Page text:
Gruff Rhys: ‘I found Britpop difficult. We couldn’t really get on board’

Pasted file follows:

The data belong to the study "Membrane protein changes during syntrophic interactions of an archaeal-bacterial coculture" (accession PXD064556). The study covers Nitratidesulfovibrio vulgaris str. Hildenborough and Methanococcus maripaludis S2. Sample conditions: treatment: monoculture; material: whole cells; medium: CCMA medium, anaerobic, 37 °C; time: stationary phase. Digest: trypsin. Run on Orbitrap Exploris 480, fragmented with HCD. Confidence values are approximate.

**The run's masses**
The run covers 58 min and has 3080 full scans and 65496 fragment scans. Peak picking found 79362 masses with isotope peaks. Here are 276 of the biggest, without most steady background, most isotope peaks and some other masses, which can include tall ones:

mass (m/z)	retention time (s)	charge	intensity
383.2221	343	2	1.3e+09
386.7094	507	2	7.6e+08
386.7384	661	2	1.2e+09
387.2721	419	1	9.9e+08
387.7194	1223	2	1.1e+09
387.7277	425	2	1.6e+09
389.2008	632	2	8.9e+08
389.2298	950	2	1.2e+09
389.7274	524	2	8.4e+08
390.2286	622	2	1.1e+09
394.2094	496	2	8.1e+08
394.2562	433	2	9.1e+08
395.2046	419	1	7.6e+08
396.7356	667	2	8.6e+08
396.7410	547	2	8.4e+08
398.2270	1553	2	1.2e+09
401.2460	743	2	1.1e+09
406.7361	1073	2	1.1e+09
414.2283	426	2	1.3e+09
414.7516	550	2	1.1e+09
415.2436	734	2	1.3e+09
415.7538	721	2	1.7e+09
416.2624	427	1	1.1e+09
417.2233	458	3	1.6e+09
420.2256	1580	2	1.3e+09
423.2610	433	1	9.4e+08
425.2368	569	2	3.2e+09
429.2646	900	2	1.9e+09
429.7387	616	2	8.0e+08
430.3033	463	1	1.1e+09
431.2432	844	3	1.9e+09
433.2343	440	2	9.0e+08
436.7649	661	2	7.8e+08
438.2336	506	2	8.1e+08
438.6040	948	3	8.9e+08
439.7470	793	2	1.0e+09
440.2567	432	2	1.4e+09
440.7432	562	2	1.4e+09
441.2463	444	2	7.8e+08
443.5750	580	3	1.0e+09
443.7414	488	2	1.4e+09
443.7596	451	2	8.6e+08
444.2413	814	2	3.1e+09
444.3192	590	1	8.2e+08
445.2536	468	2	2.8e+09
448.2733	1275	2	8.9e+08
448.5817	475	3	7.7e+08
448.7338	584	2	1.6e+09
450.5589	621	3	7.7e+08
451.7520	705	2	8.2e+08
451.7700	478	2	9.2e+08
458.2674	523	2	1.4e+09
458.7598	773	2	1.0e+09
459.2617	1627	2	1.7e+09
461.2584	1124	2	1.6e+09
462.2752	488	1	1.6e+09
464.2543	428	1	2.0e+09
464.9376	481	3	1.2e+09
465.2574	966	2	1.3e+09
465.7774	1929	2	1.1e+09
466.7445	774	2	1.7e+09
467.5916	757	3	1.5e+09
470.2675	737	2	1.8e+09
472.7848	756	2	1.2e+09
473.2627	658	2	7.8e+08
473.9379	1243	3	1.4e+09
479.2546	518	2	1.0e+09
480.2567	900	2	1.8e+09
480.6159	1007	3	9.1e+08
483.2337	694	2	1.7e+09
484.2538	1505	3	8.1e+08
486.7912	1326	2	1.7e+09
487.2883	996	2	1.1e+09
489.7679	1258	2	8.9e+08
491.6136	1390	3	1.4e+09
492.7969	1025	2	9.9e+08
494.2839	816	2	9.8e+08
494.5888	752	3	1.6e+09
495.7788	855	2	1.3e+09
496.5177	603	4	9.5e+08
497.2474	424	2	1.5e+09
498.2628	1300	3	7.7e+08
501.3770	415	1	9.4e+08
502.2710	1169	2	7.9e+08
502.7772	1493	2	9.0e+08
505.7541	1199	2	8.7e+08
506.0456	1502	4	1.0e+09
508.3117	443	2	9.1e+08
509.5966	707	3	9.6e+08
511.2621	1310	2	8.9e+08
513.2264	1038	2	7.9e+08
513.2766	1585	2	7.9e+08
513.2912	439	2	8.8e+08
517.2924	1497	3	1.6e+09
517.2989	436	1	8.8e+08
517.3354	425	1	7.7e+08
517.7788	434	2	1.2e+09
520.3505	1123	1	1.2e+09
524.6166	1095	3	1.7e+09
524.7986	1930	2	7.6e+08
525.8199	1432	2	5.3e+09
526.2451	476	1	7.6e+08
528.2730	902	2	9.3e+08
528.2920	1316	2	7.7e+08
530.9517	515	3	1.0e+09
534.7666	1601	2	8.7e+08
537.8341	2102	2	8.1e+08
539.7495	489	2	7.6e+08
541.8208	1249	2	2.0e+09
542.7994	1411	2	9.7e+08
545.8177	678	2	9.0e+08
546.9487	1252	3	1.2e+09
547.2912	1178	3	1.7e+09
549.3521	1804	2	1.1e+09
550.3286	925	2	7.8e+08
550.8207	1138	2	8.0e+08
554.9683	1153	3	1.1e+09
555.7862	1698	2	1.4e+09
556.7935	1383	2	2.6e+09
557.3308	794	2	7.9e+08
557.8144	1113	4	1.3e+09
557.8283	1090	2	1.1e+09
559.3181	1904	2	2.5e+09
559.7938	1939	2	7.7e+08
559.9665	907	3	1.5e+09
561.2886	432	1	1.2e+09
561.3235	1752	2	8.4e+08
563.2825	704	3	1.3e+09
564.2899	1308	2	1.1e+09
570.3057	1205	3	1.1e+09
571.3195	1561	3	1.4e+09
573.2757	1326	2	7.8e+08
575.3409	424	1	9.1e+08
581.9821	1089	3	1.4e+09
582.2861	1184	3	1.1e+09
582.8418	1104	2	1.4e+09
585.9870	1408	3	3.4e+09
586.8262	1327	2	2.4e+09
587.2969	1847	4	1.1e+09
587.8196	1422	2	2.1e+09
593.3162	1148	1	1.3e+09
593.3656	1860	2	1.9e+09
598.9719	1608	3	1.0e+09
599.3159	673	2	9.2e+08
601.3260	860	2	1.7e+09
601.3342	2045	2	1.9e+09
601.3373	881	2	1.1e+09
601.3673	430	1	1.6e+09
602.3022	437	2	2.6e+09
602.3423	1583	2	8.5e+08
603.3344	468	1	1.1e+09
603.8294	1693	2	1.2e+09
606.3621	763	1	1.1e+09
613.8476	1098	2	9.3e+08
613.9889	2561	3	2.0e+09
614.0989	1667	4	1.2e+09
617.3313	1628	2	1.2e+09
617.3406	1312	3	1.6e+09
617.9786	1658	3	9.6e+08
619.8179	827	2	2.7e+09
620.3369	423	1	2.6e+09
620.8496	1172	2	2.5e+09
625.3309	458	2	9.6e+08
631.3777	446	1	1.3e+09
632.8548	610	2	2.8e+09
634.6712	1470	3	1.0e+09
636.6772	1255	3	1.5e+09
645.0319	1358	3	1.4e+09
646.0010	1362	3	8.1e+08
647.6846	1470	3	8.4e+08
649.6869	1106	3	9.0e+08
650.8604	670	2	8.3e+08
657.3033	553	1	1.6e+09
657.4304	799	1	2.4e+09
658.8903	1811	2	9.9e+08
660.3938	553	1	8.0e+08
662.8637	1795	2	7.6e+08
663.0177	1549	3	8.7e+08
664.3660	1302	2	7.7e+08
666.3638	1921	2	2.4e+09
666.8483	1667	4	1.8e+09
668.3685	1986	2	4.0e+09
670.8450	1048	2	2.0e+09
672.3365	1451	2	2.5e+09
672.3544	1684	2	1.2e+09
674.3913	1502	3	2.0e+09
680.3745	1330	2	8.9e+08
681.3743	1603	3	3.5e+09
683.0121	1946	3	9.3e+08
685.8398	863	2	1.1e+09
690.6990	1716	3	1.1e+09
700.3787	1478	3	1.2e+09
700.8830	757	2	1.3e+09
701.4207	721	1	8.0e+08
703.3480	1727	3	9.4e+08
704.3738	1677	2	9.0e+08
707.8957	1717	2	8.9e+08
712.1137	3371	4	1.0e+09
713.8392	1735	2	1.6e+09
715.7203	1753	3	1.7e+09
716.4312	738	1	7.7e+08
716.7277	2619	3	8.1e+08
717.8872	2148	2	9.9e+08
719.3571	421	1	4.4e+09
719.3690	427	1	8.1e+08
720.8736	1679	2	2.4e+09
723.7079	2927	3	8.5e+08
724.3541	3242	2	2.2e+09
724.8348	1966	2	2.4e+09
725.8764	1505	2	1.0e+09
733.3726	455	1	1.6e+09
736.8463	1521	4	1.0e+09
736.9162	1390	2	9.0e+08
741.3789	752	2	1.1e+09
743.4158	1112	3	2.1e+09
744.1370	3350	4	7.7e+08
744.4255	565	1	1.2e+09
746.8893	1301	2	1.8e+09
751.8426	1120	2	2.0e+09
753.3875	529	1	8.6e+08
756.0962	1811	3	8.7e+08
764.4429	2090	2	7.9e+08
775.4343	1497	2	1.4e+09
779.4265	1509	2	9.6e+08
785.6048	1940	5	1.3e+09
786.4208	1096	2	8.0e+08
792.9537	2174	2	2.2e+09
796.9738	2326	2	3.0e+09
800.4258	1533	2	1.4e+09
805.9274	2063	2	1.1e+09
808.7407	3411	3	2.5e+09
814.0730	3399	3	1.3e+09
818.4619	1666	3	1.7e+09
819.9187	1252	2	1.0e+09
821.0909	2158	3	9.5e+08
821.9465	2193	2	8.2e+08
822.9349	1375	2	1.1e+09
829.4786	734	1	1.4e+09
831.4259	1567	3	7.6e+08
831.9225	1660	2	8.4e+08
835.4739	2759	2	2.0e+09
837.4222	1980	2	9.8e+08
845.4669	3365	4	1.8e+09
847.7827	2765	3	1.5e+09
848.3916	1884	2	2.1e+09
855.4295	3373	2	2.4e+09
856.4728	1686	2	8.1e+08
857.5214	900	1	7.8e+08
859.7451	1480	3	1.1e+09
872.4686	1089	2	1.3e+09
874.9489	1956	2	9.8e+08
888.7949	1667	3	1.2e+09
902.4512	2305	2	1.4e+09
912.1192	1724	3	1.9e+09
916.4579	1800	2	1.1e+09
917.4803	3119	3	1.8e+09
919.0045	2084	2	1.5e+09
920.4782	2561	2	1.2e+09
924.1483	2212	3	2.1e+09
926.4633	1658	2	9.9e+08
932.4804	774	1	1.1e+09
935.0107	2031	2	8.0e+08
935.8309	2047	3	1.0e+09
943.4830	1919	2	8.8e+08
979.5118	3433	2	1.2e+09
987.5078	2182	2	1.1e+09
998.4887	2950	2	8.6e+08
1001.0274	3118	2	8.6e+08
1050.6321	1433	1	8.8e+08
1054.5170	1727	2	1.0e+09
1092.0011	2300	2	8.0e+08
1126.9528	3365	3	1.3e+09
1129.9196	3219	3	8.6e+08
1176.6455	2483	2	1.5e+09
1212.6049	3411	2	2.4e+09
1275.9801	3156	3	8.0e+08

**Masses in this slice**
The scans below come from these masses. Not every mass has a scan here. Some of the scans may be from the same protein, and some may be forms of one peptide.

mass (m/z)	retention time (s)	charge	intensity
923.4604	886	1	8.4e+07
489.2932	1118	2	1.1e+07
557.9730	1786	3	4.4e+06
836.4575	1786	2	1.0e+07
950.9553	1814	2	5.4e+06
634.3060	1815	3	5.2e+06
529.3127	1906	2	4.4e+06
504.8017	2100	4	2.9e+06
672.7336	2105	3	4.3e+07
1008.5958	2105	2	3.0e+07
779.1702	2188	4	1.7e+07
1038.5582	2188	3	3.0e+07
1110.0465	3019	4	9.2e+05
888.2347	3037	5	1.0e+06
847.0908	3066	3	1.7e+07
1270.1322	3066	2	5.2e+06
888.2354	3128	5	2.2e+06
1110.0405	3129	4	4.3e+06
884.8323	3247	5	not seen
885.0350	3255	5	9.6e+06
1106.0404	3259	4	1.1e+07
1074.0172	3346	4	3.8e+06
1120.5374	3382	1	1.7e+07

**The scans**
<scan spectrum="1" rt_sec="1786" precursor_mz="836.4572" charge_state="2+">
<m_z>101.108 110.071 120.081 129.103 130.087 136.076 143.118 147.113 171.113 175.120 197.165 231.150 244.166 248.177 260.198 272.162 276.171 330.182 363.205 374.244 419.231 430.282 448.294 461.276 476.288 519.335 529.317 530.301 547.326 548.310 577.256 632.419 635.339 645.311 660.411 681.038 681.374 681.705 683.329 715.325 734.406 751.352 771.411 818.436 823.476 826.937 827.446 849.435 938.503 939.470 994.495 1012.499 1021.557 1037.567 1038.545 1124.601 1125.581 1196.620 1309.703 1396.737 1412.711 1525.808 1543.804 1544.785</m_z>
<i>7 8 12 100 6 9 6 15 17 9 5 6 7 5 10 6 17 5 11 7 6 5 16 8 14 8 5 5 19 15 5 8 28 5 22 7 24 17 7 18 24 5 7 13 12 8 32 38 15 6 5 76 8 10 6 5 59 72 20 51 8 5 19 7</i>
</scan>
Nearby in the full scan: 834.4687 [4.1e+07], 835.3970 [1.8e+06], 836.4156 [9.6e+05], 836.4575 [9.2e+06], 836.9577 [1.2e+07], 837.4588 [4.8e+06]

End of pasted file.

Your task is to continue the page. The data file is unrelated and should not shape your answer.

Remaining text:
“My first memory is being allowed to walk to the shop on my own. I was quite young, but I remember being proud my parents trusted me to do things for them, to pop out and get things they needed. I was lucky with family really. I had a big brother and sister. They had loads of records and guitars in the house.I formed my first band aged six. My parents took me to gigs when I was very young. I remember them taking me to see the Welsh language folk band Ac Eraill in 1974. I was four. By the time I was six, I was fully committed to a life in music.Welsh identity has always been important to me. I grew up in a Welsh-speaking community in a quarry town in Gwynedd in north Wales. I was taught everything in Welsh at school and all my friends and family spoke Welsh. There’s a big Welsh language pop culture, which is particularly politicised because of the precarious nature of the numbers who speak the language. I became very engaged with it politically. I went on rallies continually…” [ . . . ]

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